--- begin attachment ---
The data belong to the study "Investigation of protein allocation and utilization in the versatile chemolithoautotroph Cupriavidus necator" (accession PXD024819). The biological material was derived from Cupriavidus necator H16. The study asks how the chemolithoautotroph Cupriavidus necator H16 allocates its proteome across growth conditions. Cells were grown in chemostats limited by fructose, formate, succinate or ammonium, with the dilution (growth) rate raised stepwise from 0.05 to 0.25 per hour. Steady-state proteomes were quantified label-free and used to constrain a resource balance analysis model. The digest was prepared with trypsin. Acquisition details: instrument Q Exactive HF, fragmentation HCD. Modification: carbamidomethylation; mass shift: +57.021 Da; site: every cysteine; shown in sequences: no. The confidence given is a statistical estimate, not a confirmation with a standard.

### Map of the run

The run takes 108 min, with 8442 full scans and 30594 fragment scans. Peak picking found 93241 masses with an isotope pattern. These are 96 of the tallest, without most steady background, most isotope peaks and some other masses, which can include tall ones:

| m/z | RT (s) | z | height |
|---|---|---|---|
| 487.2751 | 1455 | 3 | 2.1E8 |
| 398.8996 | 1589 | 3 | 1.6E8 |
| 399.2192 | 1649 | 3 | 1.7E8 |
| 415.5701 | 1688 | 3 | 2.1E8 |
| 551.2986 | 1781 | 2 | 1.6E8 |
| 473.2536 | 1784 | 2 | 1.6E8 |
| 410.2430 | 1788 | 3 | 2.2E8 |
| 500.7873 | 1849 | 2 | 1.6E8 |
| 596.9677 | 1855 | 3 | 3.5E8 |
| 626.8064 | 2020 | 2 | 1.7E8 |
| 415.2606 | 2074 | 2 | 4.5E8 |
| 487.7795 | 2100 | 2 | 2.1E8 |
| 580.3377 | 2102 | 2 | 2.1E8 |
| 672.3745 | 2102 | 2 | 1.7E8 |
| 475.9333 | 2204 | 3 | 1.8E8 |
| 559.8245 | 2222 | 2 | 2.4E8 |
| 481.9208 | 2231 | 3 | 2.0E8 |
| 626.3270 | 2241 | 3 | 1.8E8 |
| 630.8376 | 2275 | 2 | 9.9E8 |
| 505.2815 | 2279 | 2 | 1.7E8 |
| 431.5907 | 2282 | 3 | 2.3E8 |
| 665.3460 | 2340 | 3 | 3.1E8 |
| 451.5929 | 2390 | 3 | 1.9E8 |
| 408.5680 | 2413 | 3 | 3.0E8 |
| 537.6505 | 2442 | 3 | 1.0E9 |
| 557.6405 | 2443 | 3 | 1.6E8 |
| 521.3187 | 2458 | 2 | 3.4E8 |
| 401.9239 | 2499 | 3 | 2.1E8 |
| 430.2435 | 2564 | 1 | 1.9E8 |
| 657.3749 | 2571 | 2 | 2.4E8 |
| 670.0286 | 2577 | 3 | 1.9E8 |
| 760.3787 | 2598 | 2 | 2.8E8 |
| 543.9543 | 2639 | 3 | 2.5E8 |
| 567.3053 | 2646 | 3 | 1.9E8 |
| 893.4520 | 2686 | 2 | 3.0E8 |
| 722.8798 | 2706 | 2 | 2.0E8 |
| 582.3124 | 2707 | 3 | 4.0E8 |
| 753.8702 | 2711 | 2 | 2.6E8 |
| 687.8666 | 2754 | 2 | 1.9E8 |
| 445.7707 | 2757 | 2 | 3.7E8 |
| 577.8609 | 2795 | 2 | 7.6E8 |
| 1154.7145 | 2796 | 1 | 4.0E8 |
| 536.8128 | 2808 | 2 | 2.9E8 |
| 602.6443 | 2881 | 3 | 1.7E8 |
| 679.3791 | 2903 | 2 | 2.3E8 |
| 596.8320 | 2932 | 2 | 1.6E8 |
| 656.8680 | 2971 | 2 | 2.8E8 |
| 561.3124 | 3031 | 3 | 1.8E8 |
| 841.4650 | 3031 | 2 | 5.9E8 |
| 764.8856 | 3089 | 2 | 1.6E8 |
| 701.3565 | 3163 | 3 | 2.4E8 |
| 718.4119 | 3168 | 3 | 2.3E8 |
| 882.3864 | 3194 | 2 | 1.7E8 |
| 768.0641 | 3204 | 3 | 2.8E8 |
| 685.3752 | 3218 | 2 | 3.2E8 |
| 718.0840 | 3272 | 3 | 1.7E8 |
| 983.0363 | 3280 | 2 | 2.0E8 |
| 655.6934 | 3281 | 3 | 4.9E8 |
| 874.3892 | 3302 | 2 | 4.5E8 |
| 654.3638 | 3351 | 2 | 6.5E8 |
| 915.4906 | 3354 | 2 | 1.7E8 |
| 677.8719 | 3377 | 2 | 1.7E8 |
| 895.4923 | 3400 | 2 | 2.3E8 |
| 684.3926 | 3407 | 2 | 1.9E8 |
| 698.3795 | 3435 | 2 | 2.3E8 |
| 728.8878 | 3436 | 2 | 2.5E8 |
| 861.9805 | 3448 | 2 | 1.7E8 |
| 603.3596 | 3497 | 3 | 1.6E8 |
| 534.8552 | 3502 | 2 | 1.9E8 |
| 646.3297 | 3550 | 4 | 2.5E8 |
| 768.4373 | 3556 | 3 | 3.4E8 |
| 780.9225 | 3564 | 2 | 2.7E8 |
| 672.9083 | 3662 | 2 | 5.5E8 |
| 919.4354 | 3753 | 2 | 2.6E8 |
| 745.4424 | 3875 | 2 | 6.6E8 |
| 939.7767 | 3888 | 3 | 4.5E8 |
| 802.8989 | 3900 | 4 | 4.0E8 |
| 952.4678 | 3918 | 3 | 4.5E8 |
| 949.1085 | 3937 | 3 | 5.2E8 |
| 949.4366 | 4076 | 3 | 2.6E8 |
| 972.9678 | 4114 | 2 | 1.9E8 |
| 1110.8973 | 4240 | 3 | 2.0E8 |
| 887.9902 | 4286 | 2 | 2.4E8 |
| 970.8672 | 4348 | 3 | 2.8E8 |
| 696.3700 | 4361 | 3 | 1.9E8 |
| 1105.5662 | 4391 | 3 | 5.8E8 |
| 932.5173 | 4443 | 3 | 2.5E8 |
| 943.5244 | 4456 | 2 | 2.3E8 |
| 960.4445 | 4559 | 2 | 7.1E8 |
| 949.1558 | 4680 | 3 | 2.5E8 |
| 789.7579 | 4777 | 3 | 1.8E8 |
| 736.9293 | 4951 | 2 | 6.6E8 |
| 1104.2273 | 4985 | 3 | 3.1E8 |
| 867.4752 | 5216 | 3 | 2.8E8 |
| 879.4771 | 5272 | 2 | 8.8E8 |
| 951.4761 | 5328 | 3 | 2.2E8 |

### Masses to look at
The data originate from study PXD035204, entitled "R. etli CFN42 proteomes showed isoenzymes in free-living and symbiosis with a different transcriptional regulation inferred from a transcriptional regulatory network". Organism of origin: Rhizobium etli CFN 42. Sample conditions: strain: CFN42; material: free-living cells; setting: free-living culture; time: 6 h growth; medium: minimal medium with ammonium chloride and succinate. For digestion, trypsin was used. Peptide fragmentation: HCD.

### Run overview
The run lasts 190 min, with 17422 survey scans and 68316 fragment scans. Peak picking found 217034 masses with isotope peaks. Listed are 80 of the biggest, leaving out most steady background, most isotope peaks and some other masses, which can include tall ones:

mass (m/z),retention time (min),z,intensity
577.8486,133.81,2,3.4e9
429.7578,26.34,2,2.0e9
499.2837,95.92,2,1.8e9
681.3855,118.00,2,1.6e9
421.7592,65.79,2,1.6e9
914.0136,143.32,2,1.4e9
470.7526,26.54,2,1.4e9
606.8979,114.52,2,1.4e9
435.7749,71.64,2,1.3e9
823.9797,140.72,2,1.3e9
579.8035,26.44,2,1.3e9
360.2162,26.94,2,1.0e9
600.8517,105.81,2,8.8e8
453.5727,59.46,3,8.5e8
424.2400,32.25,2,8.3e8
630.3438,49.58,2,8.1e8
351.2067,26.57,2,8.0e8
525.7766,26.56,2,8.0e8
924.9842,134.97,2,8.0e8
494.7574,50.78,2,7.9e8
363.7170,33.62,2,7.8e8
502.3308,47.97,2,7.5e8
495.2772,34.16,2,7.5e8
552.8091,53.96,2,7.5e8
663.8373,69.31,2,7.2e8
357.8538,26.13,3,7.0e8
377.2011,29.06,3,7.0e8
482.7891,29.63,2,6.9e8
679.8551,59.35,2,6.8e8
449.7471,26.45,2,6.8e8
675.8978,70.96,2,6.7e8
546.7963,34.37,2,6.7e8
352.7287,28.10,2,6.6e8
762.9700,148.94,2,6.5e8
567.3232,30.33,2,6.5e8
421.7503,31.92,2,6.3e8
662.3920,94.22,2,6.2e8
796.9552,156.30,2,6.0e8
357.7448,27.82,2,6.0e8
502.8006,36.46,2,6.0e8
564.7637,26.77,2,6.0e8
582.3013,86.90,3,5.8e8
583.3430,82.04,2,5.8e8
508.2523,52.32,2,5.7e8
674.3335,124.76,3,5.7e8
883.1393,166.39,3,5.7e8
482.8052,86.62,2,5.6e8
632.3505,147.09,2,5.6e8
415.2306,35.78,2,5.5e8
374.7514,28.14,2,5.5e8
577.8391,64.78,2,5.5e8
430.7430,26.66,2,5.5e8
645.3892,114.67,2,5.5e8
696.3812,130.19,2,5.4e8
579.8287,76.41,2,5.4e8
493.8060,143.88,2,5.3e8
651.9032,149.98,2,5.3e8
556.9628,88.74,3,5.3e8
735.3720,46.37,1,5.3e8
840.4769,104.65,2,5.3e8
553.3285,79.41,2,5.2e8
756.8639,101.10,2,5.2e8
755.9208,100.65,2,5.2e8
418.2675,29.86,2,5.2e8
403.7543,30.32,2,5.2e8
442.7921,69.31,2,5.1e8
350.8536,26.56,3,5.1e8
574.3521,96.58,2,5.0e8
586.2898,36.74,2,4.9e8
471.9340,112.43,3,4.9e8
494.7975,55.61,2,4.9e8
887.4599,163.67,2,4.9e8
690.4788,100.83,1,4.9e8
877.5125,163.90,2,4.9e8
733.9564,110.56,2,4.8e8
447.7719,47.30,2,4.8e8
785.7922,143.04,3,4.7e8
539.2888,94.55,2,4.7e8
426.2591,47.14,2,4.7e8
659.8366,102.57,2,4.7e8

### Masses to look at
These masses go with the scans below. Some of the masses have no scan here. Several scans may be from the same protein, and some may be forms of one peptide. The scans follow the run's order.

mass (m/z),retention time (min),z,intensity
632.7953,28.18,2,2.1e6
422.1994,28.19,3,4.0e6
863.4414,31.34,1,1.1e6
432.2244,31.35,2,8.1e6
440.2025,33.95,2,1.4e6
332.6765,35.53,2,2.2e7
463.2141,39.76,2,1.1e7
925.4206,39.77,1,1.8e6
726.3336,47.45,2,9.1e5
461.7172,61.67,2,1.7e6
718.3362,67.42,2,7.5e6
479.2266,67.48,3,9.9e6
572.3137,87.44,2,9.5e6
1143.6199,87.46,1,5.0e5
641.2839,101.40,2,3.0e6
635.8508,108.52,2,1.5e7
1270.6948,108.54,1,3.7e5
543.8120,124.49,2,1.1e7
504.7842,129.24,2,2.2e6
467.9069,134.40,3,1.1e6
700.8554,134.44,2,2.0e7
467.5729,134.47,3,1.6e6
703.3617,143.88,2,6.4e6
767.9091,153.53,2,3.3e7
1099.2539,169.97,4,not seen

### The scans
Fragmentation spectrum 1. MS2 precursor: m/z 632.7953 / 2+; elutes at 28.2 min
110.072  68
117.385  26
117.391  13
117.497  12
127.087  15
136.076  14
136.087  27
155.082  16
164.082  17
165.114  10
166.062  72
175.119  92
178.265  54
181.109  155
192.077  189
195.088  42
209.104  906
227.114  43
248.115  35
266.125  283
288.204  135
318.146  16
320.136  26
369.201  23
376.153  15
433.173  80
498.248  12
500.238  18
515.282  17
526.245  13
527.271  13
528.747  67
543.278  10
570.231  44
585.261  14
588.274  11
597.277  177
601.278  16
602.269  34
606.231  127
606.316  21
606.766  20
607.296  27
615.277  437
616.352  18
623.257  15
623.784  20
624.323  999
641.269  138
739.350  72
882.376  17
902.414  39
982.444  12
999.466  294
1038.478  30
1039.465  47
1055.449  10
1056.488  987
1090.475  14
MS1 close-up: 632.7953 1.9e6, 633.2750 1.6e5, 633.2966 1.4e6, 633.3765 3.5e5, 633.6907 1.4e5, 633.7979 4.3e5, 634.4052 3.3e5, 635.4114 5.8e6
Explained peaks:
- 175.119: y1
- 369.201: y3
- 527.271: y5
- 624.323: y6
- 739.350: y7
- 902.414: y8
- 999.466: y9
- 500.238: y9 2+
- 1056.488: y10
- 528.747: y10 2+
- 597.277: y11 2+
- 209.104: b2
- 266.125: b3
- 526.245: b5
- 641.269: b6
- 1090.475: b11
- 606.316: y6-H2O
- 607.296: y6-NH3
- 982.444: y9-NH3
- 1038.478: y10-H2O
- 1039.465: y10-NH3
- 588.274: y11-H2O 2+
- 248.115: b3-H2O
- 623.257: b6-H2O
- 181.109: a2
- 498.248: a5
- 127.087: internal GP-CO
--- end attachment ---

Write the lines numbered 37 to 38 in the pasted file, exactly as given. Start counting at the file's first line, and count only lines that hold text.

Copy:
| 760.3787 | 2598 | 2 | 2.8E8 |
| 543.9543 | 2639 | 3 | 2.5E8 |